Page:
It is clear that there is a cadre of Americans (our neighbors) who are actively resisting getting the COVID vaccines. They obviously have personal reasons for doing so, right or wrong. And, on the other hand, I think that our societal governing officials, placed in positions of power either by those that they represent ... or by God, as may be believed, ... feel that they have a responsibility to do as much as possible to safeguard their constituency (in the main).

    So, even though we haven't reached a point where persons are being forcibly vaccinated against their will, ... western societies have advanced toward that line in the sand ... by imposing potential sanctions upon those who don't act as has been recommended to help safeguard society. And so it shall be ... the confrontation of two opposing viewpoints ... until its final resolution.

    As a christian, it is obvious to me that God values the individual ... and the community, ... and has left it up to us ... to figure out how to negotiate our commitment to either of the two. God does command that we love one another ... as we love our own selves, ... the two accomplished together.

    As I look over the situation we have facing us today regarding the question of vaccination against the pandemic, ... I think that we (as a society) are left with the question ... of how we might prepare for a better outcome ... the next time.

    I believe that we will ultimately convince and/or coerce enough persons to be vaccinated ... so that we might reduce COVID to a minimal threat. Hopefully, that will happen before COVID mutates into an unstoppable variant.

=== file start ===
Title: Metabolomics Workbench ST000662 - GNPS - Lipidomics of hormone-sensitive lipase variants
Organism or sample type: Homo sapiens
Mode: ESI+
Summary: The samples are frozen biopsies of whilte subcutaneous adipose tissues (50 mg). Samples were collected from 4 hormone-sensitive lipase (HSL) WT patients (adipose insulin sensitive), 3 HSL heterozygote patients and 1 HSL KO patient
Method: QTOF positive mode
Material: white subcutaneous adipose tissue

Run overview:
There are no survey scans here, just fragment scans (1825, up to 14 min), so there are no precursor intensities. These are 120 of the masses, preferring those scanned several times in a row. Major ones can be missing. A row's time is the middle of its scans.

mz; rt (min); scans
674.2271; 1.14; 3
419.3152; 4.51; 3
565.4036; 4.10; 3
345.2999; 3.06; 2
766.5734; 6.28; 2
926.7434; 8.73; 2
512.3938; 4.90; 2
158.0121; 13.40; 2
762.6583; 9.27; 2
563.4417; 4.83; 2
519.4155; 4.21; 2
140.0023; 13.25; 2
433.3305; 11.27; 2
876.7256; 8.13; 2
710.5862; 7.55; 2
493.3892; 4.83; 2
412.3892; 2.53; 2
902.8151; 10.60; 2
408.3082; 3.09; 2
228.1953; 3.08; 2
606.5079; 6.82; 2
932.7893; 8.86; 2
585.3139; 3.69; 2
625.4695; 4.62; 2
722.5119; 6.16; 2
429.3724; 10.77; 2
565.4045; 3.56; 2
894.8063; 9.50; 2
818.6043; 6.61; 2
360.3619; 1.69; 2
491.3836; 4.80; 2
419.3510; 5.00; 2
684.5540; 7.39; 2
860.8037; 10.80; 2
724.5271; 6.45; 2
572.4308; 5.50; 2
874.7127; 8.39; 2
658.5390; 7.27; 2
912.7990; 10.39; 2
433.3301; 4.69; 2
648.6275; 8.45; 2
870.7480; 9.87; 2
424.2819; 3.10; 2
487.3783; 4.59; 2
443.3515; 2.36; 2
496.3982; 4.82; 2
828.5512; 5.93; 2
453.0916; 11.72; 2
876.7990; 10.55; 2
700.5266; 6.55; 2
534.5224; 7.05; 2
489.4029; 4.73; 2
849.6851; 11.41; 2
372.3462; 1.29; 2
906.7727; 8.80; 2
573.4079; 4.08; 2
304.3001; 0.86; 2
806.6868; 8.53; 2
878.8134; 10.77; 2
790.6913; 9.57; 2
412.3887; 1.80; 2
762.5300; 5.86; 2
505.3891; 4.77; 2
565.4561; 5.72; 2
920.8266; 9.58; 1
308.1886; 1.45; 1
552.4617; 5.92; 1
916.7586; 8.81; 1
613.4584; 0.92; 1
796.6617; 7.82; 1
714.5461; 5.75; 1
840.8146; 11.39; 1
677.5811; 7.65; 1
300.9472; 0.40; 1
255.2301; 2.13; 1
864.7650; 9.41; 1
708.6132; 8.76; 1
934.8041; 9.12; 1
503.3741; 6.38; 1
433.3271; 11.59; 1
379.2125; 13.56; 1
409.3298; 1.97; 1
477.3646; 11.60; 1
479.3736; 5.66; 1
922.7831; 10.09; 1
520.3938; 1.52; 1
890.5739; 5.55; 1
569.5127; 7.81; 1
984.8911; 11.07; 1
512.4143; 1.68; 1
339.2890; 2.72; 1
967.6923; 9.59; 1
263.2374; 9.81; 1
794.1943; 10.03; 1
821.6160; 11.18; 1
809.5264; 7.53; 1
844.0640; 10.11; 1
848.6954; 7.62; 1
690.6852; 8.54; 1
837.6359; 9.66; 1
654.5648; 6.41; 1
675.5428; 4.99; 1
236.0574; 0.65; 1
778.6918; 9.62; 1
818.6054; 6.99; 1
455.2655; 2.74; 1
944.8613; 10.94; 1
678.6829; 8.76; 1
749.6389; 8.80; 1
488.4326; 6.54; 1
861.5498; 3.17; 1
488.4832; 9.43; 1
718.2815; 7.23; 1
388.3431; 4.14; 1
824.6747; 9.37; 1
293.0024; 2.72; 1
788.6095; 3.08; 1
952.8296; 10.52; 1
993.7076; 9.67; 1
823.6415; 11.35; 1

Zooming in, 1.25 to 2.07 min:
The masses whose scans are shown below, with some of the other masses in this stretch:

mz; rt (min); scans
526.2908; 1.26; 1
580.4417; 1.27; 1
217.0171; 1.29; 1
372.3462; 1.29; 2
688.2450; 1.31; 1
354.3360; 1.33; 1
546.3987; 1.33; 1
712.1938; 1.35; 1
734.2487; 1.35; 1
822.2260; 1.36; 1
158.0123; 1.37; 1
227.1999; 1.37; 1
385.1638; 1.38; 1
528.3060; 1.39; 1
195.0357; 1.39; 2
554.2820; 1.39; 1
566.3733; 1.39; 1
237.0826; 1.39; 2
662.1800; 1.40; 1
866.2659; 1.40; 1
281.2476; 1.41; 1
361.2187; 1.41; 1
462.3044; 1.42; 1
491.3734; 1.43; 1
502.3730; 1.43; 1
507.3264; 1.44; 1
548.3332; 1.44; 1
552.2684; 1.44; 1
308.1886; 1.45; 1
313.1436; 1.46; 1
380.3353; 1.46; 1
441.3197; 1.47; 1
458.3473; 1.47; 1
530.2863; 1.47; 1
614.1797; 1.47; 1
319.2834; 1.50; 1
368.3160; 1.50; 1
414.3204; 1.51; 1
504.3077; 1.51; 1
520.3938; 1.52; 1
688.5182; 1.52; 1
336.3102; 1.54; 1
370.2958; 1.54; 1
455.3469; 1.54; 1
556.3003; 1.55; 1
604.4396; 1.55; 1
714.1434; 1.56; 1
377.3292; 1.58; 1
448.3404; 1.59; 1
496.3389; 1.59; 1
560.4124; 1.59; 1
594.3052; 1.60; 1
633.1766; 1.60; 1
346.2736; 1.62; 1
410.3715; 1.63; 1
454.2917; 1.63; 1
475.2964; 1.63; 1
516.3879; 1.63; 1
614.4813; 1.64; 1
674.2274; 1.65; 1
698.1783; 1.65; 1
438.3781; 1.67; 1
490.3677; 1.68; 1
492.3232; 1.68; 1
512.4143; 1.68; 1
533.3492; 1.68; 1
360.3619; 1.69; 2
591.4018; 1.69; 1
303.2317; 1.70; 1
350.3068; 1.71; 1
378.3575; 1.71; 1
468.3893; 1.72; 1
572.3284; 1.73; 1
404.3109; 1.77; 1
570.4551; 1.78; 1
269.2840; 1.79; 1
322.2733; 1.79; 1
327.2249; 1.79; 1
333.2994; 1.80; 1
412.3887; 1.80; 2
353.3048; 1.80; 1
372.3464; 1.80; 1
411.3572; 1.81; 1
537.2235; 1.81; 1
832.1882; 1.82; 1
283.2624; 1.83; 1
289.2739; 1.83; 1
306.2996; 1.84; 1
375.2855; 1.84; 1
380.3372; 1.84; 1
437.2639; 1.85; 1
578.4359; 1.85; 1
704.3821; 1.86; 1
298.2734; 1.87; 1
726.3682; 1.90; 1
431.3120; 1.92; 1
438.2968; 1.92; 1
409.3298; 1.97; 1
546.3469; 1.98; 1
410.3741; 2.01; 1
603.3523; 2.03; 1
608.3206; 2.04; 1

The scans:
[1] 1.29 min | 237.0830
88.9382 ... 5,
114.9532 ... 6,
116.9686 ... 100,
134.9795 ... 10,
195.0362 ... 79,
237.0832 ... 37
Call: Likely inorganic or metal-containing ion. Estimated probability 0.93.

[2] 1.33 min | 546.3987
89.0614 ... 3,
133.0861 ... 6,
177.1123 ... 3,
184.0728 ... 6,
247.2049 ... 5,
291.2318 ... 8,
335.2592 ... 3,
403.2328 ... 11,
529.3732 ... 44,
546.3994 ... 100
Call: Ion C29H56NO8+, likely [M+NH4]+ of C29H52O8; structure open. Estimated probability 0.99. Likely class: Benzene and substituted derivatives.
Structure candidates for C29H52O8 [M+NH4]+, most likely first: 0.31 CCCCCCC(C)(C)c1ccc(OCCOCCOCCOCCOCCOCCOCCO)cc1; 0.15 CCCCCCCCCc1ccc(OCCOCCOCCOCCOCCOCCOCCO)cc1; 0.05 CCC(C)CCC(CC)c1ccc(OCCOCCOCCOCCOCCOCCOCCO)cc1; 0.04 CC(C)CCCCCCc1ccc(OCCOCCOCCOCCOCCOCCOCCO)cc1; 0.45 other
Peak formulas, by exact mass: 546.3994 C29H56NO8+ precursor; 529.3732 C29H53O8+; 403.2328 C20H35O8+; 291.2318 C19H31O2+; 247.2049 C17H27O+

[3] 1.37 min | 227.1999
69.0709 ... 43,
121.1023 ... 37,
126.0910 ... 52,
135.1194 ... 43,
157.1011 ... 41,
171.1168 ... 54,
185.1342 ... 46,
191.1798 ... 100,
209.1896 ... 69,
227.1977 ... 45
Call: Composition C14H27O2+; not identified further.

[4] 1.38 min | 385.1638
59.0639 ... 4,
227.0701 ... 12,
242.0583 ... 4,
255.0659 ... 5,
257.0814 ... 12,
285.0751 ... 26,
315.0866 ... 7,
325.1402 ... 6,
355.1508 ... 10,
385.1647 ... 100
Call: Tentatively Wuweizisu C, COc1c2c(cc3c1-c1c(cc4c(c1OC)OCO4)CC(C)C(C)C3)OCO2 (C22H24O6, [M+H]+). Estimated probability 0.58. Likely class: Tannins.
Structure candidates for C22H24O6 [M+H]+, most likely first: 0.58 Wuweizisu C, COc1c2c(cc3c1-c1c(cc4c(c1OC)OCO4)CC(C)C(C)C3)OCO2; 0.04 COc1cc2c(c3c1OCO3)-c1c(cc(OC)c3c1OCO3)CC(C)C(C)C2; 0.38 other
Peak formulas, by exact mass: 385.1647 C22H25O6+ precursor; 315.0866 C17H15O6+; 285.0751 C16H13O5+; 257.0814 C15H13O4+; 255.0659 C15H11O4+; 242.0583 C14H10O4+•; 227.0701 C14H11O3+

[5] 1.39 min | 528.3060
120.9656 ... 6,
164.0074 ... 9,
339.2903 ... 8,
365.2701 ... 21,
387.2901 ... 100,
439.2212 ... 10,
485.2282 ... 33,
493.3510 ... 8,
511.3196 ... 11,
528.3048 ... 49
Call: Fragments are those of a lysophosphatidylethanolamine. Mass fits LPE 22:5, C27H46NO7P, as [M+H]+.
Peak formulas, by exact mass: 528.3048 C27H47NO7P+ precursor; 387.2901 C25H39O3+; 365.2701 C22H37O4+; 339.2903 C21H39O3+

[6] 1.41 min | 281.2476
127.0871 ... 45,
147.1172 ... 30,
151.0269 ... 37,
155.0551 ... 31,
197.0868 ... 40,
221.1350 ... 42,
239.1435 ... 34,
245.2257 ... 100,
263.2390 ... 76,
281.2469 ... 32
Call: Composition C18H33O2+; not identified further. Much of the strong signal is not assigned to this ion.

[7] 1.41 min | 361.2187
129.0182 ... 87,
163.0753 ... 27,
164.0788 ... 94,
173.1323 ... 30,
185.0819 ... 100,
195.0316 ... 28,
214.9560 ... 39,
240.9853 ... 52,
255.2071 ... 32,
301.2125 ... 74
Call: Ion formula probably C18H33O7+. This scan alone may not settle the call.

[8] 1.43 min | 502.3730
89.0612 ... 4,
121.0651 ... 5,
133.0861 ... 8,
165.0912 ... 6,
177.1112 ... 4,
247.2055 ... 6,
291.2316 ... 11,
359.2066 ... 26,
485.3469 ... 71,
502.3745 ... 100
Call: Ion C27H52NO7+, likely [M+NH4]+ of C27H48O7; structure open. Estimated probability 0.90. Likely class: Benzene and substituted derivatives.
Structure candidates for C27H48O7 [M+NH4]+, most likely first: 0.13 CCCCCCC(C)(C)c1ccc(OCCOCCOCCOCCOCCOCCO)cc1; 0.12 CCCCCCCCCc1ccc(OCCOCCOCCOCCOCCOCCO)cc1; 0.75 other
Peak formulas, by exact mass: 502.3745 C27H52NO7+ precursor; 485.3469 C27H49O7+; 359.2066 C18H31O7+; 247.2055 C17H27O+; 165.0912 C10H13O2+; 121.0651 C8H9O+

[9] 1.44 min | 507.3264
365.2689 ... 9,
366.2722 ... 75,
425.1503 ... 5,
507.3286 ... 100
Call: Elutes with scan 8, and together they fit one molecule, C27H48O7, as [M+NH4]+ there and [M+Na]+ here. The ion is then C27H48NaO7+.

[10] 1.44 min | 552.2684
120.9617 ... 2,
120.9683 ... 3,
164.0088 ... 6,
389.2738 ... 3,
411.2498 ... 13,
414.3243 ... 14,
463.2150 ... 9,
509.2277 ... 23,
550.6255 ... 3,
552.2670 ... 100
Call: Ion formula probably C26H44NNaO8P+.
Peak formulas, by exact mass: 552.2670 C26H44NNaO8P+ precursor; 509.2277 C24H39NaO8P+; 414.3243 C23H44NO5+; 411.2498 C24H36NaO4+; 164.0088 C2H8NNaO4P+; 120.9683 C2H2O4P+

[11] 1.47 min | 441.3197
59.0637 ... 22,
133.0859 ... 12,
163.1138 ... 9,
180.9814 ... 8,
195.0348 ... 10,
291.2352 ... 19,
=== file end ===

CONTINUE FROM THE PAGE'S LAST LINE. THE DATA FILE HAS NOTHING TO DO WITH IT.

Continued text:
We have a lot to consider. Obviously, individuals have personal rights. But, if they CHOOSE to live within a particular society, ... they also have responsibilities to that society. And, of course, ... some of the dilemma of COVID is circumstantial. It's become my firm belief that if COVID presented in a way more like smallpox, ... there wouldn't be nearly the vaccine hesitancy that we see now.

    In the past, even without vaccines, mankind has survived ... albeit with a lot of death and suffering. I'm sure that we will survive this crisis as well.
     
    Last edited: Sep 19, 2021
  6. A_Thinker

    A_Thinker Well-Known Member Supporter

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    I believe that it should be recognized that many (likely a majority) of christians ... have gotten the vaccination. It just happens to be the case that a minority of American christians (plus others) ... are currently resisting receiving the vaccine.

    It should also be recognized that they are doing so, ... in some level of opposition to the teachings of christianity. They are acting more as Americans (where freedom is the guiding principle) ... than as christians (where love is the guiding principle).

    It is a bit of a dilemma ...
     
  7. RestoreTheJoy

    RestoreTheJoy Well-Known Member Supporter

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    Outbreaks also happen among the fully vaccinated as well, to be fair:

    Measles Outbreak among Vaccinated High School Students -- Illinois

    Measles outbreak in a fully immunized secondary-school population - PubMed

    Fourteen of 74 seronegative students, all of whom had been vaccinated, contracted measles. In addition, three seronegative students seroconverted without experiencing any symptoms. We conclude that outbreaks of measles can occur in secondary schools, even when more than 99 percent of the students have been vaccinated and more than 95 percent are immune.